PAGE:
Millions here, millions there = a whole lot of wasted money

So, bear with me here, if we price the cost of the net exports at $110/MWh for those two days, ratepayer costs were approximately $9.8 million with $5.7 million for March 16, 2016 net exports and $4.1 million for March 8, 2017 net exports, not including the $84,000 we paid our neighbours to take our power.

How much did it cost you? Two days out of 729 (2016 was a leap year) cost Ontario ratepayers about $18.1 million for power not delivered (curtailed wind) or needed (net exports).

I hope this helps Minister Thibeault in his calculations for a long overdue accounting to Ontario citizens as to where the other $49.982 billion went.

 

Energy Minister’s promise of action causes concern

Past ministerial promises haven’t worked out so well. Why should we have faith in a minister who admits mistakes but then says he is planning major change?

Glenn Thibeault, Minister of Energy, spoke at a breakfast session for the Economic Club of Canada in Ottawa and admitted that “Ontario” (not the Liberal Party or his predecessors in the energy portfolio)  screwed up by paying too much for renewable energy.

Shock.

While that was a significant admission by Mr. Thibeault, recall that only three weeks earlier he claimed “We have the system of the future paid with yesterday’s dollars.”

His Ottawa remarks claimed Ontario’s leadership position in green energy was “absolutely the right policy,” yet the attractive fixed-term contracts handed out “created a bonanza” for wind and solar providers but “left ratepayers with a hangover.”   Minister Thibeault’s many claims made in that speech about eliminating “heavily polluting coal-fired power plants,” how “we drove significant investment in the province,” how “demand for electricity plummeted in the steep recession” of 2008, and how “Ontario had taken a leadership position in green energy,” have all been disputed by many. As just one example, the Green Energy Act (GEA), the feed-in tariff program and time-of-use pricing mechanisms were all policies copied from Germany and Denmark, and not a leading position.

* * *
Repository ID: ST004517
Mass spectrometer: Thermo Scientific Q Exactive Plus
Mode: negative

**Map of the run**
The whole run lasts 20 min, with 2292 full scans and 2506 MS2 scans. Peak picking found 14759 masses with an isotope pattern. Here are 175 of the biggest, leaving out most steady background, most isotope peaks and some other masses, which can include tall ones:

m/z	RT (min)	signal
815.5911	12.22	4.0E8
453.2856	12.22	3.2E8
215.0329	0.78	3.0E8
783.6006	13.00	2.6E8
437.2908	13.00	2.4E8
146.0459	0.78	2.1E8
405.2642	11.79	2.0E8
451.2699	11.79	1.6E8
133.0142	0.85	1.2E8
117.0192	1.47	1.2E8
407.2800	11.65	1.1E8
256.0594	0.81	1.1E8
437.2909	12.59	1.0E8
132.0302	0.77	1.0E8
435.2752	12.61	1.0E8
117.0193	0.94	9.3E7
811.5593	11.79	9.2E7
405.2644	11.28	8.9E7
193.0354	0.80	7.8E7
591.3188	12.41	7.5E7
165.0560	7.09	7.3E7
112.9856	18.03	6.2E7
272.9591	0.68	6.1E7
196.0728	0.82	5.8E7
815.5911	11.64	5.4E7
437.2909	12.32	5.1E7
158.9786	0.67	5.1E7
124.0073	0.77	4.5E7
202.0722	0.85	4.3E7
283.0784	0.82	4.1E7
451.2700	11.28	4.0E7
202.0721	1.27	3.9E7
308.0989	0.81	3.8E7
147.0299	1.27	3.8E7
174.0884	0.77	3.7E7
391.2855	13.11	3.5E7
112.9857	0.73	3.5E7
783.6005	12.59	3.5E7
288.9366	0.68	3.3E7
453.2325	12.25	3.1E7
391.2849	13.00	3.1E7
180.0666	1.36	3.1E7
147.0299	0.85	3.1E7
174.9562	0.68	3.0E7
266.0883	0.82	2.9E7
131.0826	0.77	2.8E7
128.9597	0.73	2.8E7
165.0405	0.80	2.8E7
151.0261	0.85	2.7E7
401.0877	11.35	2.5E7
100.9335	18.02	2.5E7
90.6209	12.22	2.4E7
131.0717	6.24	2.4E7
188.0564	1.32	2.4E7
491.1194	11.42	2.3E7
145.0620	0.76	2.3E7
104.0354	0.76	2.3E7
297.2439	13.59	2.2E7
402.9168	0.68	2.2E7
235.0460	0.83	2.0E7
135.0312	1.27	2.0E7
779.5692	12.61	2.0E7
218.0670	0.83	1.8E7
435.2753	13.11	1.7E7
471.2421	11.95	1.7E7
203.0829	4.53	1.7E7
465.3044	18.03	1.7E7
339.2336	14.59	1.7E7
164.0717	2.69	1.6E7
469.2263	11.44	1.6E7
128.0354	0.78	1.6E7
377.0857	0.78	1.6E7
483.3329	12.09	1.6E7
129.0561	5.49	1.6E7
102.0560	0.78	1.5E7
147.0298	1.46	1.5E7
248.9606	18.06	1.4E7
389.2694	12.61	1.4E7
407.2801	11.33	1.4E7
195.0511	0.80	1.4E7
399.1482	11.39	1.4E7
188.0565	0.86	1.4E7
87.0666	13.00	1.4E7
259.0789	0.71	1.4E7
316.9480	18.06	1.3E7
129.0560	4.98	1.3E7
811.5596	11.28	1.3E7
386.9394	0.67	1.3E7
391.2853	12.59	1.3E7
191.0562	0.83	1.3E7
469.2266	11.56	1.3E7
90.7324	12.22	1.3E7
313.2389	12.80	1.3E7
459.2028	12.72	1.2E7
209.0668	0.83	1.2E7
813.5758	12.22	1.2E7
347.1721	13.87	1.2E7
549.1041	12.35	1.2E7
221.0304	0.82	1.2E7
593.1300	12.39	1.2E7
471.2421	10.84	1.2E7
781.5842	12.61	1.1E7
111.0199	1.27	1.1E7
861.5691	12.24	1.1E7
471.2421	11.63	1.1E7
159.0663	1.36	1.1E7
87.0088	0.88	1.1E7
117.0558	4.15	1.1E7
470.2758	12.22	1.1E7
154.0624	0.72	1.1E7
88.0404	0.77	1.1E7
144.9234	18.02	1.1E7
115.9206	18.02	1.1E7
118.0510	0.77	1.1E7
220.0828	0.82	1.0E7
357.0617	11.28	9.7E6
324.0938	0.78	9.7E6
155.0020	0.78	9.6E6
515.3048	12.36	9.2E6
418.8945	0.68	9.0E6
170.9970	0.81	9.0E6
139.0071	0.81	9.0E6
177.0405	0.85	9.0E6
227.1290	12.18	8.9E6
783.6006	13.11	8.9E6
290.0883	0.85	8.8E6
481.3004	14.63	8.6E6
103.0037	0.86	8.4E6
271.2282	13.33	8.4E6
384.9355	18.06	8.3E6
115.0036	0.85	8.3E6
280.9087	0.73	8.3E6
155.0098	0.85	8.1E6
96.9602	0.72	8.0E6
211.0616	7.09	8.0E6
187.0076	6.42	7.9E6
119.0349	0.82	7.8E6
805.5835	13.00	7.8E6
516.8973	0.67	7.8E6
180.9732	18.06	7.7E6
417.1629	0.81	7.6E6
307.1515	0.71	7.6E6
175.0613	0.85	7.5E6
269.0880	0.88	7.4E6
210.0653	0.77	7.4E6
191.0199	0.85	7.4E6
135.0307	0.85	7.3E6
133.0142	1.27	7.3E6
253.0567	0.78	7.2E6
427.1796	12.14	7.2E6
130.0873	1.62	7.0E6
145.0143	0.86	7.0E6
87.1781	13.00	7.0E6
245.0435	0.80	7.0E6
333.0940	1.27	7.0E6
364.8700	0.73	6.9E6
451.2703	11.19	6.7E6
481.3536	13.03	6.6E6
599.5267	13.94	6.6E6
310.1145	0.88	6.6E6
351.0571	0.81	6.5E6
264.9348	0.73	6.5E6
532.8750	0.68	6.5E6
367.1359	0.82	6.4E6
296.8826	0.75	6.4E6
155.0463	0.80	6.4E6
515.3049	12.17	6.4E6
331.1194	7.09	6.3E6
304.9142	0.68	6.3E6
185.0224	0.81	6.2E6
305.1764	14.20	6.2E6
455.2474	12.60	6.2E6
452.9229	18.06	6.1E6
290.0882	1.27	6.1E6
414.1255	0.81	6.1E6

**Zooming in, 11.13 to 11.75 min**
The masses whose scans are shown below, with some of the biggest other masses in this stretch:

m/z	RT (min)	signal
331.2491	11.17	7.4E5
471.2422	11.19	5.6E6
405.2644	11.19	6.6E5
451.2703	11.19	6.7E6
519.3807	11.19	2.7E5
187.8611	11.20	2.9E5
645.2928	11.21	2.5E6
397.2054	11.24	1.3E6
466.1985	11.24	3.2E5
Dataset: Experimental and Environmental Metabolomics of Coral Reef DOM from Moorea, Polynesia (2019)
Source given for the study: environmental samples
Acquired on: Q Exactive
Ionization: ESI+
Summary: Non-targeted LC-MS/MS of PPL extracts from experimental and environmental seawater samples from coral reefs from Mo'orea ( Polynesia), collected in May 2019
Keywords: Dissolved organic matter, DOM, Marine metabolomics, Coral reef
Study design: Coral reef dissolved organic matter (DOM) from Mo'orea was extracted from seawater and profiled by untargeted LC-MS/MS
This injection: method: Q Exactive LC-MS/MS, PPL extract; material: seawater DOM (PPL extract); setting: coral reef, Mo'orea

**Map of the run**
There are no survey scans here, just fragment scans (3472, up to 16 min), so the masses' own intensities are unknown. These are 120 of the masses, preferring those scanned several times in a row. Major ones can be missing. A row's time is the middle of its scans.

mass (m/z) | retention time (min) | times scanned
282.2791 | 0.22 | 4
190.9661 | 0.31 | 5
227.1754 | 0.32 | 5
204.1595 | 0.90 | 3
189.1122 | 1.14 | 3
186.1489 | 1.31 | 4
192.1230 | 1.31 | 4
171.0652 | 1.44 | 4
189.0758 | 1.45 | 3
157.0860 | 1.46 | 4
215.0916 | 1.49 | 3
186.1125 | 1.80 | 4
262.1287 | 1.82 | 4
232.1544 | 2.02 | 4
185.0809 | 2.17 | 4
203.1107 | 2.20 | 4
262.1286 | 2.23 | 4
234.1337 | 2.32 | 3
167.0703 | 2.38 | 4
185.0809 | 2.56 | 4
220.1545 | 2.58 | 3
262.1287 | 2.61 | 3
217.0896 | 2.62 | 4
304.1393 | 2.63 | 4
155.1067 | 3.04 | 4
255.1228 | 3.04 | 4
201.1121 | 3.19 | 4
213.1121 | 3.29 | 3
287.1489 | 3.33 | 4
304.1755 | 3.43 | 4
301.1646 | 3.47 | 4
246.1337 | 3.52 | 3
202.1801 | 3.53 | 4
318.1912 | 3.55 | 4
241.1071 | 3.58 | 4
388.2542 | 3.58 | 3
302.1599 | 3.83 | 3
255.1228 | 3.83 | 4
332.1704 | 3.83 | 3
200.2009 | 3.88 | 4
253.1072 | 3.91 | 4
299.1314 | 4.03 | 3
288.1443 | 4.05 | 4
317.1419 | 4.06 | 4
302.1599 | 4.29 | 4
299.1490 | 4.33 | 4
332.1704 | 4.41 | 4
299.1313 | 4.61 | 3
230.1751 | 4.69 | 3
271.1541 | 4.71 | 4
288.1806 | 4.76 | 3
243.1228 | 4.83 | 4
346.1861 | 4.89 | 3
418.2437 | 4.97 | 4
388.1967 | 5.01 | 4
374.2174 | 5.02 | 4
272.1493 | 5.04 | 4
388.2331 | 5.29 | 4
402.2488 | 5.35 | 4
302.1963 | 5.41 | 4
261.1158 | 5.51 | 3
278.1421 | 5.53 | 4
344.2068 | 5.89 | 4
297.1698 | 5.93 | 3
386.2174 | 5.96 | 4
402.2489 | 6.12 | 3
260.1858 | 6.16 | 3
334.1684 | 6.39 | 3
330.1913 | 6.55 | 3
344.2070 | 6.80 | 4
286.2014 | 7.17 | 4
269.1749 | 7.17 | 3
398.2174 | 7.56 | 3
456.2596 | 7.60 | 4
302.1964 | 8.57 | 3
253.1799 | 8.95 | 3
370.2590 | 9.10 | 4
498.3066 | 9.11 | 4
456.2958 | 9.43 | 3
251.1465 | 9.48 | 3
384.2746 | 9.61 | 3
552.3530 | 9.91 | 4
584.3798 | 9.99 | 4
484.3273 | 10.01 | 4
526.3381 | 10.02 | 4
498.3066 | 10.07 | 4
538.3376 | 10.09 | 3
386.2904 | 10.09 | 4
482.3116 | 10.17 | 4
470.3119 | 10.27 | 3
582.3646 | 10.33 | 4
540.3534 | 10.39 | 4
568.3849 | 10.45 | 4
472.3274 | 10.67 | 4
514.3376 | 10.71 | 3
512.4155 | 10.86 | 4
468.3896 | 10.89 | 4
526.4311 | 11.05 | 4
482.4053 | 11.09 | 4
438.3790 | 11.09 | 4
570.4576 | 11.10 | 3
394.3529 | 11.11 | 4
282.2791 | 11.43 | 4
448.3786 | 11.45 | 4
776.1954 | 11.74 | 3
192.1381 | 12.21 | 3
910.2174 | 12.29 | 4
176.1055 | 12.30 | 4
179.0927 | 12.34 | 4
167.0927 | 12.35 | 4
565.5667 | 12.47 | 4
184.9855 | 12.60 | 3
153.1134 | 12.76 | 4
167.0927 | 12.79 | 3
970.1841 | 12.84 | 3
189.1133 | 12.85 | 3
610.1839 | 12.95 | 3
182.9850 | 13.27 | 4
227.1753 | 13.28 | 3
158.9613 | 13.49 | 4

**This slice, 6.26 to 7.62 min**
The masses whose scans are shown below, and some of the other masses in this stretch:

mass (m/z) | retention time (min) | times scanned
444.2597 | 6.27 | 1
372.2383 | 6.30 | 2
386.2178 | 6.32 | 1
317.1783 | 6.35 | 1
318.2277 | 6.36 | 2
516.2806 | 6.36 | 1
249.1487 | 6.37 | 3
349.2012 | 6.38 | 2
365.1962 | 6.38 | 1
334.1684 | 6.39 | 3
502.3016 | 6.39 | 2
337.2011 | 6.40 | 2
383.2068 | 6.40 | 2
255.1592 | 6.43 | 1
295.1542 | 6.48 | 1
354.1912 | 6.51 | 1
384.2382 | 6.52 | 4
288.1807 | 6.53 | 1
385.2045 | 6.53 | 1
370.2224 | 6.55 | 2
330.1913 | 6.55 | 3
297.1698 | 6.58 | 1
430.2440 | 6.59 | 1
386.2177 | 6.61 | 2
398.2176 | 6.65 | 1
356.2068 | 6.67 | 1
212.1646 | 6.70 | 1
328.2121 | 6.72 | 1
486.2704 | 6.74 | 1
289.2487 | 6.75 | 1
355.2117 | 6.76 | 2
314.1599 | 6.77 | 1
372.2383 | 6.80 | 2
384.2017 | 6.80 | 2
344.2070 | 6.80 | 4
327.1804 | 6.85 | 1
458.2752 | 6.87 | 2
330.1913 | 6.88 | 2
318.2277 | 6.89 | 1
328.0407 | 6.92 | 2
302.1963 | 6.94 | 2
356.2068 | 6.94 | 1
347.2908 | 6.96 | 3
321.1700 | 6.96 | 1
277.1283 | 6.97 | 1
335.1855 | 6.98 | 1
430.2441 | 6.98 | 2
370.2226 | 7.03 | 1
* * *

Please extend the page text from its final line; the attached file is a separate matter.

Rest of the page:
Billions spent without proper planning: AG

The apparent surprise, “Ontario was paying too much for renewable energy,” was already noted by Auditor General Jim McCarter in his December 5, 2011 report: “Billions of dollars of new wind and solar power projects were approved without many of the usual planning, regulatory, and oversight processes.”

The AG report came over a year after then Energy Minister Brad Duguid released his Long-Term Energy Plan, calling for 10,700 MW of  renewable energy from wind and solar. Minister Duguid also directed spending on the Niagara Tunnel ($1.5 billion) and the Lower Mattagami River ($2.6 billion) hydro projects which presumably are some of those “yesterday’s dollars” Thibeault mentions.   Just before his LTEP was released, Minister Duguid pulled the plug on the Oakville gas plant and said, “As we’re putting together an update to our Long-Term Energy Plan, it has become clear we no longer need this plant in Oakville.”  More “yesterday’s dollars”!

As the electricity rates started spiraling upwards, Minister Duguid gave us the OCEB (Ontario Clean Energy Benefit) in February 2011, which took 10% off electricity bills for the following five years, and also added over $5 billion to the province’s debt.

Now many critics (me included) of the GEA said renewable energy would drive up electricity prices soon after the GEA was passed. One of the first articles I pointed this out in appeared seven years ago (February 24, 2010) in the Financial Post where I commented,  “As expensive electricity coming from wind and solar power slowly works its way through the system, many more rate increases will follow.”  (Several months later Minister Duguid labeled me as  a “self-appointed guru” on the Goldhawk Live TV show.  Perhaps he considered my forecasts to be “fake news”.)